Persistent Identifierhttp://hdl.handle.net/10722/264569
ISSN
2019 Impact Factor: 4.966
2015 SCImago Journal Rankings: 2.775

 

DC FieldValueLanguage
dc.contributor.authorGe, L-
dc.contributor.authorMa, H-
dc.contributor.authorCai, Y-
dc.contributor.authorPang, L-
dc.contributor.authorIrwin, MG-
dc.contributor.authorXia, Z-
dc.date.accessioned2018-10-22T07:57:08Z-
dc.date.available2018-10-22T07:57:08Z-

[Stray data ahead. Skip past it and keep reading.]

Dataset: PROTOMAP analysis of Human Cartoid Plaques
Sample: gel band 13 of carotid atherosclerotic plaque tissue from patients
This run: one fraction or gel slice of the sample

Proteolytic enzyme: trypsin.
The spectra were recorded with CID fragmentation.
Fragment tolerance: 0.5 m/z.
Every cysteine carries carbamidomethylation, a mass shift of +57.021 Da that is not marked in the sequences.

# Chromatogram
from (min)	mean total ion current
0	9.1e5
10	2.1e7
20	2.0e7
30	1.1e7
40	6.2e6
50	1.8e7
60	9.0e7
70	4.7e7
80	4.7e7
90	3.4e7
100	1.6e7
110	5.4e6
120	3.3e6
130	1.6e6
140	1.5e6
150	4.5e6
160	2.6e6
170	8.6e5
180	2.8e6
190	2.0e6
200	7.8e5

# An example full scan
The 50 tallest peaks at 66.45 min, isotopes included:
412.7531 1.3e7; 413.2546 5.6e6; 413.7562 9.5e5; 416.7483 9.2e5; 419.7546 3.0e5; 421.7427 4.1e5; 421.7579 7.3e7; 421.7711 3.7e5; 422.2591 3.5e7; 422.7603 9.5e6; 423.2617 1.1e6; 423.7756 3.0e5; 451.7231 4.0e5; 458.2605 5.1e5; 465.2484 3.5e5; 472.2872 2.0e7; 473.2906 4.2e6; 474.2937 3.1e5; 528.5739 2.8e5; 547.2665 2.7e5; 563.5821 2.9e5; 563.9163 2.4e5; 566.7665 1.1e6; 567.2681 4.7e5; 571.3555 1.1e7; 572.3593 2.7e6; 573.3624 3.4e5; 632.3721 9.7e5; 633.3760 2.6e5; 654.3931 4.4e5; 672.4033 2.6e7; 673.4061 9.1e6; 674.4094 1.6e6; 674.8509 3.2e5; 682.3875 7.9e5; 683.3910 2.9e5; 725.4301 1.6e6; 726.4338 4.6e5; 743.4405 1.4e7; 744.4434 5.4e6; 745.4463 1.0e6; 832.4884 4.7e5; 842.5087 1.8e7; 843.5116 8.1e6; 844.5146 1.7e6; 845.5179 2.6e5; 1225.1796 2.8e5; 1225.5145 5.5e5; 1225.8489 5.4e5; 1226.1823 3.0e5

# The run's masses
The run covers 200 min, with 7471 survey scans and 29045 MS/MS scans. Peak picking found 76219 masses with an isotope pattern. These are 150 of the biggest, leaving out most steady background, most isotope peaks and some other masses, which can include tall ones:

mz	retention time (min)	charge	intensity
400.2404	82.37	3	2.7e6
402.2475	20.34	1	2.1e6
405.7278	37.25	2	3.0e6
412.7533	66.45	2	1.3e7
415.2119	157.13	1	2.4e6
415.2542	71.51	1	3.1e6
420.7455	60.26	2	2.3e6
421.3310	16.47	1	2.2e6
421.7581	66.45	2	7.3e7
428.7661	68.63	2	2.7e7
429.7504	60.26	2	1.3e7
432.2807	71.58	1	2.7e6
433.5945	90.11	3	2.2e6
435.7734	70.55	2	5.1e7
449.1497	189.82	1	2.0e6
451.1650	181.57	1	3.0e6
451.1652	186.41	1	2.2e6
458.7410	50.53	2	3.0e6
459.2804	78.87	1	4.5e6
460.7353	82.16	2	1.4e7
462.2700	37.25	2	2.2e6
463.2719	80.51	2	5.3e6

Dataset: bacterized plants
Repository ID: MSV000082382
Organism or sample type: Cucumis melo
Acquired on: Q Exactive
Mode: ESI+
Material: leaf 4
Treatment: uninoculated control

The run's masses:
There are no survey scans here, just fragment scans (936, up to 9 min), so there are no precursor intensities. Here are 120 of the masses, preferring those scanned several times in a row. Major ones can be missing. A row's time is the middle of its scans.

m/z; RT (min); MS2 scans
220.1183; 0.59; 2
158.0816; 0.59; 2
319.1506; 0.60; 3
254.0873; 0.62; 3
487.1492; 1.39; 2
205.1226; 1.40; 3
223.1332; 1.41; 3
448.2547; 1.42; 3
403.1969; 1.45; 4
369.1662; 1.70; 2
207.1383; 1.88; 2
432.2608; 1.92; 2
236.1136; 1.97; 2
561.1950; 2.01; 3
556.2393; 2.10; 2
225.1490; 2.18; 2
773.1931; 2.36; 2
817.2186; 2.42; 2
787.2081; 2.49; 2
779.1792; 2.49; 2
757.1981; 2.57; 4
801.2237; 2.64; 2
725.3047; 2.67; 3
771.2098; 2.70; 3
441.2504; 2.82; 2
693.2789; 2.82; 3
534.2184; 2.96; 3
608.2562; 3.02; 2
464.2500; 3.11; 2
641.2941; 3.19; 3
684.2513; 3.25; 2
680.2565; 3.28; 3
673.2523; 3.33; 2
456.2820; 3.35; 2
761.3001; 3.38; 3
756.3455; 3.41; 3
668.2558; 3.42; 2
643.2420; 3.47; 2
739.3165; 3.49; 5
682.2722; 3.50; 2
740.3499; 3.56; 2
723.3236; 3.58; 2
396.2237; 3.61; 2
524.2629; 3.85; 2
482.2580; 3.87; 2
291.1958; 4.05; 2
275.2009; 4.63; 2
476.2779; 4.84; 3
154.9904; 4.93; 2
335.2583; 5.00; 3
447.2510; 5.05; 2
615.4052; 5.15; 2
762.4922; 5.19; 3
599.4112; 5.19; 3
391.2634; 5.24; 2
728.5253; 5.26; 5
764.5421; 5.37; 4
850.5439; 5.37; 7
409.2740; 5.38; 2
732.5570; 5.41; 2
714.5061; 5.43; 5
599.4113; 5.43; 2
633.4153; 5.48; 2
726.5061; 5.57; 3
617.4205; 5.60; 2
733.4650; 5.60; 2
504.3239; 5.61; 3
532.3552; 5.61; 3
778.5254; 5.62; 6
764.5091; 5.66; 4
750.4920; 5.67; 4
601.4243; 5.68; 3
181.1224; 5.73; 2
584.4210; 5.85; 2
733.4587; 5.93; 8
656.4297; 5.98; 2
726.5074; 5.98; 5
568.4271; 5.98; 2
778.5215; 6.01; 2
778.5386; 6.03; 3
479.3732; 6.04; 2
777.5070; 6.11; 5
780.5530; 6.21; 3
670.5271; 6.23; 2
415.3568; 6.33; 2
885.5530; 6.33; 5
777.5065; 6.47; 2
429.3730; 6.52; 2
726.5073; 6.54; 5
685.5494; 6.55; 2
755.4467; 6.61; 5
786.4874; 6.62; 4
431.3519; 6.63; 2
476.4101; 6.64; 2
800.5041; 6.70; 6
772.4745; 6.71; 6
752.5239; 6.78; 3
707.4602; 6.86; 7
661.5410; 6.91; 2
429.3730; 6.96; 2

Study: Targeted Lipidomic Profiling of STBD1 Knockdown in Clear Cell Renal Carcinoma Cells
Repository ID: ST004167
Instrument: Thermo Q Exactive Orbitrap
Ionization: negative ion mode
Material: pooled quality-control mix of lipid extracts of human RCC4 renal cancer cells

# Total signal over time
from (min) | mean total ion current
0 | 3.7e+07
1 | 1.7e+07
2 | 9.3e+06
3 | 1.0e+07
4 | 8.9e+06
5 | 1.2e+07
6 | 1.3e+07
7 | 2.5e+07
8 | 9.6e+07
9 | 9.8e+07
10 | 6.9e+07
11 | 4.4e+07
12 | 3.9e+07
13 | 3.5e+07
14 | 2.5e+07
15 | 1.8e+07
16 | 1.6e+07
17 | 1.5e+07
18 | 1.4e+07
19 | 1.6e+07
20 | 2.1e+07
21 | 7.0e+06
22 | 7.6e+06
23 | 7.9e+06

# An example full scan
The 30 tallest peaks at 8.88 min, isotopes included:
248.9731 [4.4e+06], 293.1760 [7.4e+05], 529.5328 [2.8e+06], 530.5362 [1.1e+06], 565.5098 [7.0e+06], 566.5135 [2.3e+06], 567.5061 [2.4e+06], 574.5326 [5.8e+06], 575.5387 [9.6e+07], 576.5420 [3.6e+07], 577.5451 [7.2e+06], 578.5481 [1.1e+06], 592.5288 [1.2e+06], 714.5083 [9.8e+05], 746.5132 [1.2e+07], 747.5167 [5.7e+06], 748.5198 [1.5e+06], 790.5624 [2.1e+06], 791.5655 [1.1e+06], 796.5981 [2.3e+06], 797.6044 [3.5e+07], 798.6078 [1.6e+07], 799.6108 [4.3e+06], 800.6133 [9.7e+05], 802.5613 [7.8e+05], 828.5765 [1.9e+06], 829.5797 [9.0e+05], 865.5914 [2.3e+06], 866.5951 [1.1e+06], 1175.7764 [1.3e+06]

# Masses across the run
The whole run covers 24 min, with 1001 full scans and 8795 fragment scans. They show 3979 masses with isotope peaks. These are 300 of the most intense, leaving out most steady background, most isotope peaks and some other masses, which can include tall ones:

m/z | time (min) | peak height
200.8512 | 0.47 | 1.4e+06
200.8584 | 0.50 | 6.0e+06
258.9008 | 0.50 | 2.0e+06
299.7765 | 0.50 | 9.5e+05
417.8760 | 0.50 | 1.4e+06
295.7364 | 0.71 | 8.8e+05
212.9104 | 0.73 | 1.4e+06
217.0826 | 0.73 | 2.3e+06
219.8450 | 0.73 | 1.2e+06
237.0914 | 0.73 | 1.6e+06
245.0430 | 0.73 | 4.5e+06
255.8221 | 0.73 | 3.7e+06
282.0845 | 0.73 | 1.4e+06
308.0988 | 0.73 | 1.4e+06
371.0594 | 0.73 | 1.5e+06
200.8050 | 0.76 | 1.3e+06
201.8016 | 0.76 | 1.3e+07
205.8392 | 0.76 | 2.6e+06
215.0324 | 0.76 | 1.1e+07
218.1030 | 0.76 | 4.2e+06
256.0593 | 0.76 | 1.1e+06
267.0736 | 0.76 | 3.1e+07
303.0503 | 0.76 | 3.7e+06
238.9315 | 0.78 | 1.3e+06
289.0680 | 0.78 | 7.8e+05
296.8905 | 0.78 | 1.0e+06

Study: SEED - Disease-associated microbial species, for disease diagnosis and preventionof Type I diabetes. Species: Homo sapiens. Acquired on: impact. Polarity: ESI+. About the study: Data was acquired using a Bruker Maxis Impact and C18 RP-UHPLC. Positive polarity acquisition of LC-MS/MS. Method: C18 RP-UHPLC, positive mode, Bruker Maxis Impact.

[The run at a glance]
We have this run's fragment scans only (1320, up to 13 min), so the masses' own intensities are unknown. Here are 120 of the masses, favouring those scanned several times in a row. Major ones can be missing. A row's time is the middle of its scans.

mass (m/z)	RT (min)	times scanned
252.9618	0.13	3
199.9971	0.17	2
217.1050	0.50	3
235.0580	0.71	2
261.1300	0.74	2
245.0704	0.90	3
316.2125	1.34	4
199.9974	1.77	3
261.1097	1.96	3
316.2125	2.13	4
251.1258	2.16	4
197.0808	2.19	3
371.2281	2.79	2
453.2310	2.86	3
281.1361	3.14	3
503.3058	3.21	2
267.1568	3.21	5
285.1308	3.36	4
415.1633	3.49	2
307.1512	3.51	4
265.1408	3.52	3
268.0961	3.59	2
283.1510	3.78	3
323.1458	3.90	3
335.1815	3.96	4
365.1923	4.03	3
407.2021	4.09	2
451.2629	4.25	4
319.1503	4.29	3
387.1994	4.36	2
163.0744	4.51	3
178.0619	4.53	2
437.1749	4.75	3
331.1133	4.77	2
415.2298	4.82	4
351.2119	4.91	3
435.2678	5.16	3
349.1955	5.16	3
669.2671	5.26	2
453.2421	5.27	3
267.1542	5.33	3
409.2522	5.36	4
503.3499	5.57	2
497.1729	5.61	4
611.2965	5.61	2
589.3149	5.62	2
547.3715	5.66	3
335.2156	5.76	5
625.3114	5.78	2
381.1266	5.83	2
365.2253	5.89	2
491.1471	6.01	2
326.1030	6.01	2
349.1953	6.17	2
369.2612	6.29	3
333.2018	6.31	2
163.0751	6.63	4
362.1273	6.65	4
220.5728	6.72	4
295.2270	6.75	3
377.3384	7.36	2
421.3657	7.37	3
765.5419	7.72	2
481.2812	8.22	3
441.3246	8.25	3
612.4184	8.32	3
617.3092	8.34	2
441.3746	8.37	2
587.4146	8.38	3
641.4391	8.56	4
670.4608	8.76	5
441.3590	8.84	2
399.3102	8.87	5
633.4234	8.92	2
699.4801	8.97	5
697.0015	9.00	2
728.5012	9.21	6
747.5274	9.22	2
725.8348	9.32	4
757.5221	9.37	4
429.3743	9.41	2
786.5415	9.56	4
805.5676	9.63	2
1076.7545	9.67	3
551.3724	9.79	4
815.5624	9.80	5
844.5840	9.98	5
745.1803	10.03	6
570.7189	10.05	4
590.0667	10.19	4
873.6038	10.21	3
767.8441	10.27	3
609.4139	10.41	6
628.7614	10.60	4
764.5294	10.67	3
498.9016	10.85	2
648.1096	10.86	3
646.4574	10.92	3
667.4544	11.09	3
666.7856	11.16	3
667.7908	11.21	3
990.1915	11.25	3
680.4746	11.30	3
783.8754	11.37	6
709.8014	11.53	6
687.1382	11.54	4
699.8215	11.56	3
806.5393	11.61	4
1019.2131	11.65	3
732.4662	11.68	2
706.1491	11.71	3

dc.date.issued2018-
dc.identifier.citationExperimental Biology 2018 Meeting, San Diego, CA, 21-25 April 2018 in The FASEB Journal, 2018, v. 32 n. 1, suppl., p. abstract no. 698.10-
dc.identifier.issn0892-6638-
dc.identifier.urihttp://hdl.handle.net/10722/264569-
dc.descriptionAbstract-